Can you fix a family rift?

Professor Julie Fitness
Sarah Maguire
15 March 2021
Faculty of Medicine, Health and Human Sciences


When Harry and Meghan revealed to Oprah Winfrey the emotional details of their break with the royal family, they were telling a tale as old as time, says Macquarie University Professor of Social Psychology, Julie Fitness.

The world may be transfixed by the royal schism, but family rifts happen all around us and with increasing frequency, research shows. And, global spotlight and political implications aside, they are no different from the Windsor drama laid excruciatingly bare by the Duke and Duchess of Sussex.

Harry and Meghan during Oprah Winfrey interview

Revelations: The Duke and Duchess of Sussex in their interview with Oprah Winfrey  ... every family has rules which are often unspoken, says Professor Fitness.

“Perceived betrayal, bringing an outsider into the family, sibling competition, breaking the rules and being frozen out – they are all potential triggers of a family rift,” says Macquarie University Professor Julie Fitness, a specialist in close relationships and evolutionary psychology.

“It is even more complicated for Harry and Meghan and the rest of the royal family with the eyes of the world watching and judging.”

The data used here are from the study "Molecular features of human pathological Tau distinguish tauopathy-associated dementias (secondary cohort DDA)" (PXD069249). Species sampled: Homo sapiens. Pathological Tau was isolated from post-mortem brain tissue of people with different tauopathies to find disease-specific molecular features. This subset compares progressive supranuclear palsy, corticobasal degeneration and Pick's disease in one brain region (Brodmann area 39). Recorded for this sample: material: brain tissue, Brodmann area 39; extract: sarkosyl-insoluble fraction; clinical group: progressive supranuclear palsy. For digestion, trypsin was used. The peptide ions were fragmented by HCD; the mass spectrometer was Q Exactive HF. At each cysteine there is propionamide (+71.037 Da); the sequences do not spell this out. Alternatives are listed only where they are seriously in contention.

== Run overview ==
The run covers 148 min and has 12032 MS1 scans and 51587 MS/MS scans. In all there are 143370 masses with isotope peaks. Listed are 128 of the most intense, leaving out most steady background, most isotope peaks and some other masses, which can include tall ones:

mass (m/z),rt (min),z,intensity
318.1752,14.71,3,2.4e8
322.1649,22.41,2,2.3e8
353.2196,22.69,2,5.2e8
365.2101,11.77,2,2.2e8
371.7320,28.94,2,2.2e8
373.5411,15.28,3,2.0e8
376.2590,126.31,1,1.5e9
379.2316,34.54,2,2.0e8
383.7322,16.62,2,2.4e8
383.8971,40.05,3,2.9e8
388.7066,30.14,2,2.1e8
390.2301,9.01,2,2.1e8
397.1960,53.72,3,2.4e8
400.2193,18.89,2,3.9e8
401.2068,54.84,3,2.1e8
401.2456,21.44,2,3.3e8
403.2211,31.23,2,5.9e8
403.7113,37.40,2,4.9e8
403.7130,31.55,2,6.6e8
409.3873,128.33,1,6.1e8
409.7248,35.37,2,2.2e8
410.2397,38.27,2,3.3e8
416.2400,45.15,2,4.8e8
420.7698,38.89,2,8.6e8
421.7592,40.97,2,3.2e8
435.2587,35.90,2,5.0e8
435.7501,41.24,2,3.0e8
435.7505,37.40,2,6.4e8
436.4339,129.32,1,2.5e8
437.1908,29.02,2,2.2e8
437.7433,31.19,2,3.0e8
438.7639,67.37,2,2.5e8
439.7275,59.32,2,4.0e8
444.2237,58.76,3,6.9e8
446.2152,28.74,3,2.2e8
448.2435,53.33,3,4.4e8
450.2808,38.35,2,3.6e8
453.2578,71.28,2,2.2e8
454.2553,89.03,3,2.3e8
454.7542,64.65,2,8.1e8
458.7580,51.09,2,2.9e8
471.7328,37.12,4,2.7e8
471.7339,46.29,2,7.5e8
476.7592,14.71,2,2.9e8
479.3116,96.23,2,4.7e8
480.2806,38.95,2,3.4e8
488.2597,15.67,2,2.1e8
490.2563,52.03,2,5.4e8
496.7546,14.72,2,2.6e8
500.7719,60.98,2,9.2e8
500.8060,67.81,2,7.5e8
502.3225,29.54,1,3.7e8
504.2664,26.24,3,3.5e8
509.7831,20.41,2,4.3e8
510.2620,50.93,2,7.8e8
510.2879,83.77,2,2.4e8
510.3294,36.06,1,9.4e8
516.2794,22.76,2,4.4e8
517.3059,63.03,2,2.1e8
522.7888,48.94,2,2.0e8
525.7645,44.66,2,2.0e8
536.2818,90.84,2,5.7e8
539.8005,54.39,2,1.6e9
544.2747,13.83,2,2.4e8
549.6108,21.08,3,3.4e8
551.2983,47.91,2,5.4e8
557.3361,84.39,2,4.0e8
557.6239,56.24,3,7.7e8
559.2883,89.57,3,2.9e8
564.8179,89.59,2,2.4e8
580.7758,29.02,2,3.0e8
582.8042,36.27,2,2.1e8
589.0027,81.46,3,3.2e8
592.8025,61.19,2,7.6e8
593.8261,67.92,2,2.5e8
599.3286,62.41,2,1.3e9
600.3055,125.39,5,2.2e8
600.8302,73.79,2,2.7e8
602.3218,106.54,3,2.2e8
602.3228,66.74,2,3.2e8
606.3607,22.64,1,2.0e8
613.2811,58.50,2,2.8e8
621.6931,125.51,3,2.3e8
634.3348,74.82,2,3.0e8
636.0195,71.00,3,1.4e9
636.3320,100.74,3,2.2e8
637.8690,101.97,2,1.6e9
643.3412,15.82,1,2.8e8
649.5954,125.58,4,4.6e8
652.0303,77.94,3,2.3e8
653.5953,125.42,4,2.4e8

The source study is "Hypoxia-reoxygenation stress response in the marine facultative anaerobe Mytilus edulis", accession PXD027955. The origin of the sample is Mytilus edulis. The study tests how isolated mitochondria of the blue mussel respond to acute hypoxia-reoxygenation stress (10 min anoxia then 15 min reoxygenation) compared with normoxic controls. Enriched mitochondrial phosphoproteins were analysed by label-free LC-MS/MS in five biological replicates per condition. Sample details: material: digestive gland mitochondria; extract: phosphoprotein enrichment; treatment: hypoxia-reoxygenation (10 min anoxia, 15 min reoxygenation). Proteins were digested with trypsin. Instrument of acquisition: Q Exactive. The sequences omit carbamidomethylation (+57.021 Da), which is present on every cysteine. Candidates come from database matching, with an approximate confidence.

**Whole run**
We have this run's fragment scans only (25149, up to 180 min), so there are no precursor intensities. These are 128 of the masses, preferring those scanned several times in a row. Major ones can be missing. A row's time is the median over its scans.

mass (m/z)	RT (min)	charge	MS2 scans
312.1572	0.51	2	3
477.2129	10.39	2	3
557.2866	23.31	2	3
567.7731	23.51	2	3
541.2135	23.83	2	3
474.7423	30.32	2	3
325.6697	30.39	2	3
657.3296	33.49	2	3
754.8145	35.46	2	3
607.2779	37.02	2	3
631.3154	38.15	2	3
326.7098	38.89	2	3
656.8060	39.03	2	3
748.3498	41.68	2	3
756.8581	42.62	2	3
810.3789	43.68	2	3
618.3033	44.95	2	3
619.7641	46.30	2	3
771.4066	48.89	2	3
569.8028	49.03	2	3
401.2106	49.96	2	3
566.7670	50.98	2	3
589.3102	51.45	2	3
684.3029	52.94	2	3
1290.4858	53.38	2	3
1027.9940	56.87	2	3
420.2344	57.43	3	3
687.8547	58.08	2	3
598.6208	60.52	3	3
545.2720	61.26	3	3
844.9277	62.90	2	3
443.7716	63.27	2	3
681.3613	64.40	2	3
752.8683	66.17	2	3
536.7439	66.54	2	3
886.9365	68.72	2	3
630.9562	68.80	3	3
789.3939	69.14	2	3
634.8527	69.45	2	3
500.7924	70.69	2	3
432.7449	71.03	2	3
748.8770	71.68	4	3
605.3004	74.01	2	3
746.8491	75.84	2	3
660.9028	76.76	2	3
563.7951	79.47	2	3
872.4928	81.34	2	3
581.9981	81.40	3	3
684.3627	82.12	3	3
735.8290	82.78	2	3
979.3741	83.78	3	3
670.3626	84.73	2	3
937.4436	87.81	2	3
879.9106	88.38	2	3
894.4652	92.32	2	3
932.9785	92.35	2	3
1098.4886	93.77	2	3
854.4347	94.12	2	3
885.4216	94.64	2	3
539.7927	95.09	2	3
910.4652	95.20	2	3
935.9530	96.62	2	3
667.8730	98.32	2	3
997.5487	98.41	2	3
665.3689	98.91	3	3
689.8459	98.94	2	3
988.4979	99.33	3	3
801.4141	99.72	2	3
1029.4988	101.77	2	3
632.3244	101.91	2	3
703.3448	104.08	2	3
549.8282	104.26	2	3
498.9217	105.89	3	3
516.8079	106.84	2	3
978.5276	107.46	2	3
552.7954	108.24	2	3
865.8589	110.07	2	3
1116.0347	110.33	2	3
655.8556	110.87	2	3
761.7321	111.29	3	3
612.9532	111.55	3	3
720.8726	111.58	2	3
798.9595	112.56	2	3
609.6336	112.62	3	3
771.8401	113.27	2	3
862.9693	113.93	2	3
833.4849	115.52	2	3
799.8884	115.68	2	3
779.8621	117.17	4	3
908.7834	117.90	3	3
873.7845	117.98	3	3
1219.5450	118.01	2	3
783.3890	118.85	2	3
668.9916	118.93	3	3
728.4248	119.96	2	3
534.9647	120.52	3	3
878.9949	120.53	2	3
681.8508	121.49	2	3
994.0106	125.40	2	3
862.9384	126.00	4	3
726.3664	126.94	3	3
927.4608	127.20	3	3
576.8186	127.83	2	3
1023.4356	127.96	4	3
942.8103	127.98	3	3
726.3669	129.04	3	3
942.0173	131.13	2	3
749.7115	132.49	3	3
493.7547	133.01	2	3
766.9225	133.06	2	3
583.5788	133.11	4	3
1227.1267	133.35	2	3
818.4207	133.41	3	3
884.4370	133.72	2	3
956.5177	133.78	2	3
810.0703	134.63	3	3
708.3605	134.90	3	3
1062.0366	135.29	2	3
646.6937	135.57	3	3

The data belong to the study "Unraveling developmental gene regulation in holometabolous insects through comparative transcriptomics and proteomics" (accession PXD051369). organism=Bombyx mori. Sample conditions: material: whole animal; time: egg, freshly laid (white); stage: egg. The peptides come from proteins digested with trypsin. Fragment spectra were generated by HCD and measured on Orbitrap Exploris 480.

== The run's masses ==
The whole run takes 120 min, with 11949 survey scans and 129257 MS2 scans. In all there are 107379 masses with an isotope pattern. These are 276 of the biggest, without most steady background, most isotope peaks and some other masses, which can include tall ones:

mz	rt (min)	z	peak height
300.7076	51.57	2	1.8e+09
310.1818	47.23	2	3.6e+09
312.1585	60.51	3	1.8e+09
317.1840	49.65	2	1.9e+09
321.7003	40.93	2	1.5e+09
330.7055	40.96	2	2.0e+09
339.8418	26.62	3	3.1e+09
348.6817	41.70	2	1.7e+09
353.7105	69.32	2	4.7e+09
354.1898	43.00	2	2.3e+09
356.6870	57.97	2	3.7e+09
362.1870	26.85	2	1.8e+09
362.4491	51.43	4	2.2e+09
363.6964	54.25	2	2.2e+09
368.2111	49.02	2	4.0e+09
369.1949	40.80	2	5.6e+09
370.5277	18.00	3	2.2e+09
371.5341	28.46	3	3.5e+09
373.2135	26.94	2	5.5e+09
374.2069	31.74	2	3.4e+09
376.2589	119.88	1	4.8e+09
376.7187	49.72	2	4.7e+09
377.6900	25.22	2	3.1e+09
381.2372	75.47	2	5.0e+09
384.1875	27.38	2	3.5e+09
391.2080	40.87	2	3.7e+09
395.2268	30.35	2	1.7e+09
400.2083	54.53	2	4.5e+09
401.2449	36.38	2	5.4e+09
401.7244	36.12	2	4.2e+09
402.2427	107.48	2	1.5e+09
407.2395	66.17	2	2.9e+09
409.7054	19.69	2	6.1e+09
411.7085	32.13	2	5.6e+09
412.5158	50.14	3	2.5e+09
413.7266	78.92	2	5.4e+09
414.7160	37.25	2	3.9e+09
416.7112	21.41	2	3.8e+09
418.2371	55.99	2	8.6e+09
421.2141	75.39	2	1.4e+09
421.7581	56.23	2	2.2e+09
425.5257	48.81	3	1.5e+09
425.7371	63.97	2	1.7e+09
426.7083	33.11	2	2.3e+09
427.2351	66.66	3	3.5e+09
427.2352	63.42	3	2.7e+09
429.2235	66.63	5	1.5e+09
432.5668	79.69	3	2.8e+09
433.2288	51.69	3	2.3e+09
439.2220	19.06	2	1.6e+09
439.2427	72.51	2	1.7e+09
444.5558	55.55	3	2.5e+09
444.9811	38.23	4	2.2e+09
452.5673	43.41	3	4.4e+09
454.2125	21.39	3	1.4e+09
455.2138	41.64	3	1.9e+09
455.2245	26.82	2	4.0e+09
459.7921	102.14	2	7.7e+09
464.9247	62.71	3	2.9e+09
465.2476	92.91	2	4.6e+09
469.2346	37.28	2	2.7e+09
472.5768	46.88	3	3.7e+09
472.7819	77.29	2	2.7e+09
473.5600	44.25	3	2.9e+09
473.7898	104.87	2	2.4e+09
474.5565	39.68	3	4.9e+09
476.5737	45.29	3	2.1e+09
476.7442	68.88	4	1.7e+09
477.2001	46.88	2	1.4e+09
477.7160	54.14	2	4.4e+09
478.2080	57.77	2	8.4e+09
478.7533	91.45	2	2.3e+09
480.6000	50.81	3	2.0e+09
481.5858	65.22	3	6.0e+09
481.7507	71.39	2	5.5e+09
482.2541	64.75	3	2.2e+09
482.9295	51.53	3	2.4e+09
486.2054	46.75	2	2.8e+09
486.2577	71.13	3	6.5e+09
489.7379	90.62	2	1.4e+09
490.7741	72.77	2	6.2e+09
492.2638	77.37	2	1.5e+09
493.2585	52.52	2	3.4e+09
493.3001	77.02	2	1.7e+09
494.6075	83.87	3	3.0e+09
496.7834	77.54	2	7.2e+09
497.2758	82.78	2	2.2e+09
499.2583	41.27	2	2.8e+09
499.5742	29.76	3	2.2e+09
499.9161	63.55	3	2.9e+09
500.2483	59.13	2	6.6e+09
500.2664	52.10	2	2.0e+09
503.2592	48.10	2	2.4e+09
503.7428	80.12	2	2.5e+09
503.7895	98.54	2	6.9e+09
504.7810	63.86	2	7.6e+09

Fitness says that every family is its own small community – “a bit like a cult, really” – that has its own norms, expectations and loyalties.

For Meghan, coming from an American culture where people are more likely to express their feelings and opinions, it must have been like moving to an alien planet.

“A lot of the rules are unspoken but as you grow up within a family you are learning those rules about duty, boundaries, how to share resources and with whom – everything that makes your family work, even though to an objective outsider it might seem pretty dysfunctional.”

Fitness says that in the 'cult' of the royal family, the first priority is to do your duty, and whatever you might feel, or actually want, is irrelevant. The rules simply must be followed.

“For Meghan, coming from an American culture which is very individualistic and where people are more likely to express their feelings and opinions, it must have been like moving to an alien planet.”

The blowback of breaking the rules

While bonds among members of Western families tend to be looser than those in other, more collectivist cultures, breaking ‘the rules’ and being perceived to have betrayed the family still means the rupture of a unit that, in terms of our evolutionary history, is enormously important to human survival.

Members of the UK royal family, including Harry and Meghan.

On the edge: Meghan and Harry with Prince Charles, and the Duke and Duchess of Cambridge ... a child perceived to be 'breaking the rules' can be frozen out by the family, says Professor Fitness.